Computerized Dynamic Posturography (CDP)

Timothy C. Hain, MD • Page last modified: October 24, 2021Return to testing index

cdp test Bertec CDP

Equitest dynamic posturography machine developed by Neurocom Inc. This device is the one we use in our dizzy clinic in Chicago.

Bertec CDP/IVR. This device is termed the "next generation" of dynamic posturography. (See Bertec web site).

Moving platform posturography, also called computerized dynamic posturography (CDP), or posturography for short, is a method of quantifying balance (although the definition of balance can be tricky). It is most applicable in situations where balance needs to be followed quantitatively, to determine whether a disorder is getting better or worse, or the response to treatment. There are several commercial vendors of posturography equipment.

Posturography is a neat and "easy" test. No wires, gel or cameras are needed. You just step on the plate, put on a safety harness, and try to stand up. A full "Equitest" takes only about 20 minutes. A technician can be trained to do an Equitest in about 20 minutes.

The best equipment is generally thought to be the "dynamic posturography" systems, which incorporate servomotors into their design. An example of this is shown above -- actually the "Equitest" apparatus from Neurocom (which no longer exists, being first sold to Natus and then to Bertec). A similar but less expensive machine is the "Smart-Balance Master". We will be mainly talking about the full "Equitest" type apparatus here. If it doesn't move the floor and visual surround, we are not talking about it's utility -- it should be safe to assume though that it is less than the full system.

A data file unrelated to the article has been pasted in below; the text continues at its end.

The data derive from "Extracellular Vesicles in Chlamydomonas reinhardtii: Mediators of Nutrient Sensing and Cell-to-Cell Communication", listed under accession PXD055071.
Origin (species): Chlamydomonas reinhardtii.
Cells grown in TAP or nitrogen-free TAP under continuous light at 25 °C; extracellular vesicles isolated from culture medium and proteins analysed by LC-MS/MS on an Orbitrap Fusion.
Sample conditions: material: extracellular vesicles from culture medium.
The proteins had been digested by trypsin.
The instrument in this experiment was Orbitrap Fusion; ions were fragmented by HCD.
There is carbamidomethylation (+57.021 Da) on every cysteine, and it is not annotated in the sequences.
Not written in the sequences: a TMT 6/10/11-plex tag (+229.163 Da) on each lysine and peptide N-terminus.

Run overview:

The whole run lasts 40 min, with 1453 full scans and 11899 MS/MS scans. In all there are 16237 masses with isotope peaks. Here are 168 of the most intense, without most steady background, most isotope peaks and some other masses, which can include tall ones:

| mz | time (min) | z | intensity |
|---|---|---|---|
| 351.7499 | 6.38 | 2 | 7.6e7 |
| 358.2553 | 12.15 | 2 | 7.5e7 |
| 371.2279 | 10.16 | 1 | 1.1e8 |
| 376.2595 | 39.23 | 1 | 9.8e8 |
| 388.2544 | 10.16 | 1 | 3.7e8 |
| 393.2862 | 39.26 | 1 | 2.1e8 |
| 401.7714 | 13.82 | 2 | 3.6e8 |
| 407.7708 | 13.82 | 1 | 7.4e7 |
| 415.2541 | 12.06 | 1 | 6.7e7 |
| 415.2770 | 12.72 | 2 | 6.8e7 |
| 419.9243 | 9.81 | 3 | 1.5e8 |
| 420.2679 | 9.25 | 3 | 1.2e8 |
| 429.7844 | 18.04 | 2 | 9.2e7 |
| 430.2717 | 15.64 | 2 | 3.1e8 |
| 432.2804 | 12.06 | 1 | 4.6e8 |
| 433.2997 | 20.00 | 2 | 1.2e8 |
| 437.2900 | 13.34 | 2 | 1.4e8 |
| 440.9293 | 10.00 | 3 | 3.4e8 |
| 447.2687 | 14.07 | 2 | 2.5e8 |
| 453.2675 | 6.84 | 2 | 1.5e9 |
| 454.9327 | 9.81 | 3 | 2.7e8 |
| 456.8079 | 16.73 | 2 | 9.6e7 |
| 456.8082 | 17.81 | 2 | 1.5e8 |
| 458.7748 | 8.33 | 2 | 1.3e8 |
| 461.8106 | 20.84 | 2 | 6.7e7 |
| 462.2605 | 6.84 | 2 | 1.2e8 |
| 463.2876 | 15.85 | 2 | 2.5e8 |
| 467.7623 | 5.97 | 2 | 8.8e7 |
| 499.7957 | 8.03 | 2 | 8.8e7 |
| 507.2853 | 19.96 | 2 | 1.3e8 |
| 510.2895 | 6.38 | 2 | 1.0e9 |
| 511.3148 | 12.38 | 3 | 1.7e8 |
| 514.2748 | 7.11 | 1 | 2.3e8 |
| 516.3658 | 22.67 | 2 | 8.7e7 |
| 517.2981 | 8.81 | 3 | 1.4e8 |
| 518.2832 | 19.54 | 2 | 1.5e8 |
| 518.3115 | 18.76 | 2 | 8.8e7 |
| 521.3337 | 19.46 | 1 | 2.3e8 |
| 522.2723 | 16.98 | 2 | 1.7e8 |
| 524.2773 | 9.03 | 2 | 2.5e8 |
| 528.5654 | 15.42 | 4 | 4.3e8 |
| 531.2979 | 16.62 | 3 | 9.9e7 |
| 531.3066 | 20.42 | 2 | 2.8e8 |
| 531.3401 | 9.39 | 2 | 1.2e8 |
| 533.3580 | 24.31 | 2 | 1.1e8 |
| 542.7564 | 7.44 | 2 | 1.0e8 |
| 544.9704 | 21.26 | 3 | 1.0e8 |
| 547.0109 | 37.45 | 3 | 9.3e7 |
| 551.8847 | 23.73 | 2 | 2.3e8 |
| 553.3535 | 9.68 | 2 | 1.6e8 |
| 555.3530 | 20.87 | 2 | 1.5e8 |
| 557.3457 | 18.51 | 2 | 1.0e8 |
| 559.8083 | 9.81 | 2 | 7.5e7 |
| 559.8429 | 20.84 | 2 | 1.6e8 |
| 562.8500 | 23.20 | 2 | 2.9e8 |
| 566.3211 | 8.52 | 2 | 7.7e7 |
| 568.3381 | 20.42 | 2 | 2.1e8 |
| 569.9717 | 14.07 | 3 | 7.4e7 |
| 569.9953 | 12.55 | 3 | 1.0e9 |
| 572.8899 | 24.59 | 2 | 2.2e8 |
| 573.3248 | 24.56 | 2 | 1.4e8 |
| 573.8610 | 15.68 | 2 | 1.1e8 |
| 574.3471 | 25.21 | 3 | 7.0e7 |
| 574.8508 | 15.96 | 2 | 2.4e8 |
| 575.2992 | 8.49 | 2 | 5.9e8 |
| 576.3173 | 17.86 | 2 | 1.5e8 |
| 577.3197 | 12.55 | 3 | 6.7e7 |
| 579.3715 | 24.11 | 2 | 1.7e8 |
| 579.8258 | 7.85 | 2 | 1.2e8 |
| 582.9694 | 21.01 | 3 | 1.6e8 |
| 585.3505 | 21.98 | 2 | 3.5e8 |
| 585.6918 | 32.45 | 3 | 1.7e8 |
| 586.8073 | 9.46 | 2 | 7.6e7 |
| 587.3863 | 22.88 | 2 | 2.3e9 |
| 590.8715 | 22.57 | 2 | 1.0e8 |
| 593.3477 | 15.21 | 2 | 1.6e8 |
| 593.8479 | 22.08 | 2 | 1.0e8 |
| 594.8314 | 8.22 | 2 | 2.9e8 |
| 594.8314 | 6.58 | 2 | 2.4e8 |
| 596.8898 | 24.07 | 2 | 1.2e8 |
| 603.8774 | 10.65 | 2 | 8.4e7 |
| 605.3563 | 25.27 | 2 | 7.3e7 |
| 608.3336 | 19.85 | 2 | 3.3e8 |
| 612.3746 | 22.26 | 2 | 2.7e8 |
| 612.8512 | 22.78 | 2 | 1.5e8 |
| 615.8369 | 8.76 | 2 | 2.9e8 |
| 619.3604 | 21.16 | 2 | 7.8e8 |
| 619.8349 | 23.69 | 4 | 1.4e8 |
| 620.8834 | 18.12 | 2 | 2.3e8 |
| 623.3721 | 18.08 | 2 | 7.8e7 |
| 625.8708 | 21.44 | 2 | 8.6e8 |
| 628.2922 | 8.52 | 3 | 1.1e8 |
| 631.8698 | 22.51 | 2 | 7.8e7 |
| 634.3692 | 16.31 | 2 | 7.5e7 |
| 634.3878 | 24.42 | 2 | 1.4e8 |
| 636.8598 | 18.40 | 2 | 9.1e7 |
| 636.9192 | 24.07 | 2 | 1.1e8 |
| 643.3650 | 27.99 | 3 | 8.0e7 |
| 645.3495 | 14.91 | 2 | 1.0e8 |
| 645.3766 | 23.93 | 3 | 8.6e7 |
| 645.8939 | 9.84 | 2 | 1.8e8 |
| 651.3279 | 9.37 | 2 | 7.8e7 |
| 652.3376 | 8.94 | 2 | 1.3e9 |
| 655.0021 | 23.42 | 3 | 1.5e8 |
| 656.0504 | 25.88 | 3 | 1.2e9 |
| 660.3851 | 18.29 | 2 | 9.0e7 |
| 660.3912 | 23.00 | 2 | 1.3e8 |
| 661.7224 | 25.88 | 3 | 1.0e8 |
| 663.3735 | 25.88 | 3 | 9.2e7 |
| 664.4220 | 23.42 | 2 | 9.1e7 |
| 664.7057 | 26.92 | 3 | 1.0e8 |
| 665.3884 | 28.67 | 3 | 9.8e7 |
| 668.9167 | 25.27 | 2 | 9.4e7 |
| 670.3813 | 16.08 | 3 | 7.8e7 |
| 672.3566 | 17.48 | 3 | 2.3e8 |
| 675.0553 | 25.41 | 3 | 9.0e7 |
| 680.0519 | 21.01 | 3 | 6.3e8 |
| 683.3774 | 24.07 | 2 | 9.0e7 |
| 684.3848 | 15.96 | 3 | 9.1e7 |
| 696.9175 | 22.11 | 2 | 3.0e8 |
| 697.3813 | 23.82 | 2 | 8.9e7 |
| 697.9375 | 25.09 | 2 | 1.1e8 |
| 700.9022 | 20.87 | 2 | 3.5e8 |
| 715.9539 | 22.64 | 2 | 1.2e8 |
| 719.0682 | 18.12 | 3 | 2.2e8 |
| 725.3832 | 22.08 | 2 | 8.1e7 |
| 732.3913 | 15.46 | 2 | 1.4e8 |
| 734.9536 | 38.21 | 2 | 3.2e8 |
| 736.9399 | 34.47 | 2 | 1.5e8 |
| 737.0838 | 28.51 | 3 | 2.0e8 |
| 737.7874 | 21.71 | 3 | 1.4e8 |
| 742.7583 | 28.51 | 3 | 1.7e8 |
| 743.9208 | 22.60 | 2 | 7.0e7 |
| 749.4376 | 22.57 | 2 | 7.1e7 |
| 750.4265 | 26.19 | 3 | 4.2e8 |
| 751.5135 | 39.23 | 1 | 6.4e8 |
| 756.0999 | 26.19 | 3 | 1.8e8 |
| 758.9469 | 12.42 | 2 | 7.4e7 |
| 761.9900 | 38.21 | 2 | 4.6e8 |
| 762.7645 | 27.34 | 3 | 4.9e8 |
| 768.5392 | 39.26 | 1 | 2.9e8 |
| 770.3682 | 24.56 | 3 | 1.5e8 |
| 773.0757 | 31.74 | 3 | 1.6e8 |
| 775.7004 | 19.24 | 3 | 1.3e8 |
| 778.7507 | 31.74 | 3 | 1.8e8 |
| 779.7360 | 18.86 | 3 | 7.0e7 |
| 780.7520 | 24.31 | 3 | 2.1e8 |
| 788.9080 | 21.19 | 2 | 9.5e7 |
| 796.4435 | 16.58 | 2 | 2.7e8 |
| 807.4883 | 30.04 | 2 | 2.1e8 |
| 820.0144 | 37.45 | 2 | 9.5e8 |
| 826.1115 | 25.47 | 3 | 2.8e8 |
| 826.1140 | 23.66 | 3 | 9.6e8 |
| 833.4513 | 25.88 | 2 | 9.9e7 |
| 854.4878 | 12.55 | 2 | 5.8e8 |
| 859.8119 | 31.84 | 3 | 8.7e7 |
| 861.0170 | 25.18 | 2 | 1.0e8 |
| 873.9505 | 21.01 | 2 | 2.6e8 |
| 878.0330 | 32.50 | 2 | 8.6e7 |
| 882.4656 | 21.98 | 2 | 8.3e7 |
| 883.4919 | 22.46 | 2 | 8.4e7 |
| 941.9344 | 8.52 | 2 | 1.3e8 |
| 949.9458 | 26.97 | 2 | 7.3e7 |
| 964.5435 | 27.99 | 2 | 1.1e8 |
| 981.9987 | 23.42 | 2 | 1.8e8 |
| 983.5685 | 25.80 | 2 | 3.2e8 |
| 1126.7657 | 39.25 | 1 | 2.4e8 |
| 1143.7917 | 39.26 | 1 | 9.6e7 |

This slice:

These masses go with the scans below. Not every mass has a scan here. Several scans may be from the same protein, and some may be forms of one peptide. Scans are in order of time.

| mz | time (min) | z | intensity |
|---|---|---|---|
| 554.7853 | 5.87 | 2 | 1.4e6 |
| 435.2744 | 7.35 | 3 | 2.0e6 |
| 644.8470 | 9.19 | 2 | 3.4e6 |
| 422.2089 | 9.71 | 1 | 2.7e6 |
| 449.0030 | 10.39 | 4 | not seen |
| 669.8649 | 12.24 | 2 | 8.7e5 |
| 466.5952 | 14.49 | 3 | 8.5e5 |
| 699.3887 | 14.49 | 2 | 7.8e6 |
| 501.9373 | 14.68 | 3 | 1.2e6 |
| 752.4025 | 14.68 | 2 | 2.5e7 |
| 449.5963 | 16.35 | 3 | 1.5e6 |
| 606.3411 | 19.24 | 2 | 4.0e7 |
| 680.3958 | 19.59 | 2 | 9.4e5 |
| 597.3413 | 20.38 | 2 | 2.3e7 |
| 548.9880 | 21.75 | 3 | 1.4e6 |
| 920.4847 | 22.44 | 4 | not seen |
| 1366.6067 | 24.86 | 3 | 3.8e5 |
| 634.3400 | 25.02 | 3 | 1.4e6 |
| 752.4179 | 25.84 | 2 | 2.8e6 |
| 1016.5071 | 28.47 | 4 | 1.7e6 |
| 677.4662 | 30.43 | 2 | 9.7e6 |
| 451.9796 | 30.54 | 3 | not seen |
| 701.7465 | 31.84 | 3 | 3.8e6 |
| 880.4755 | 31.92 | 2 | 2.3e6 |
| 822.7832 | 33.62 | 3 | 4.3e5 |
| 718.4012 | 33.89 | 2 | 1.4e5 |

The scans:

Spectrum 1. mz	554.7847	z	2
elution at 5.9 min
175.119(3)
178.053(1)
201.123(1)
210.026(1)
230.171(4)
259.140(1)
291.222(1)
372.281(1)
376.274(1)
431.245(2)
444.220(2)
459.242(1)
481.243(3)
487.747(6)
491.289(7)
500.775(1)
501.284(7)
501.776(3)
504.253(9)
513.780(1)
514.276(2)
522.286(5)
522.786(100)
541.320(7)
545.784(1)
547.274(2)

Static posturography systems are much cheaper, but of course, have less general utility. Neurocom formerly sold one of these, called a "Basic Balance master". These can also be easily found from other vendors. We find generally reports generated by these devices of very little utility. We would just as soon have reported out a timed-tandem Romberg.

Obsolescence of the Neurocom CDP systems.

As of January 2019, Natus announced that Neurocom balance manager systems are no longer being sold. Support will be discontinued in 7 years (i.e. 2026). This means that these devices will eventually be gone from clinics. We were told that these devices will be replace by "Bertec" devices, which perform a similar function. According to the Bertec web site, these devices were developed in partnership with Dr. Lew Nashner, who was the developer of the Neurocom balance systems.

We have not used these devices as yet, and have no information about their utility to either diagnosticians or treaters. We did inquire about the pricing of one of their more elaborate systems, the CDP/IVR, and we thought it was out of the price range of most practices. We expect this will be mainly a "deep pocket" device -- and found in places like the VA hospital system. We expect that cheaper competitors will rise up once support for the Neurocom machines is pulled. One cheaper competitor is made by Biodex. We have had no experience with this device, but it doesn't look as if there is a visual component. There is also a company called "Boditrak" which offers software to do a CTSIB. Again, no experience. We are not even sure if this is a commercial product as boditrak does not respond to emails (as of late 2021).


There are 6 "sensory tests", which are arranged as follows:

Posturography conditions
Condition Vision Surface Visual Surround
1 Eyes Open Stable Stable
2 Eyes Closed Stable Stable
3 Eyes Open Stable Sway-Referenced
4 Eyes Open Sway-Referenced Stable
5 Eyes Closed Sway-Referenced Stable
6 Eyes Open Sway-Referenced Sway-Referenced

The general schema of the 6 sensory "conditions" is shown above. "Sway-referenced" is a term used both for the surface and for the visual surround. For the surface, sway referencing means that the signal from load-cells in the base of the platform is sampled by a computer, and then fed back to servo-motors that attempt to tilt the support surface so as to compensate for torque -- similar but much less effective than standing on a "teeter-totter". It is less effective because of imprecision in separating out sheer force from torque, and also because of limitations of the servo's. There are a number of insolvable biomechanical problems that are intrinsic to attempting to manipulate a multi-link body -- the trunk can go one way, the knees might bend, the head or torso might tilt. All of these present impossible problems to true "sway referencing".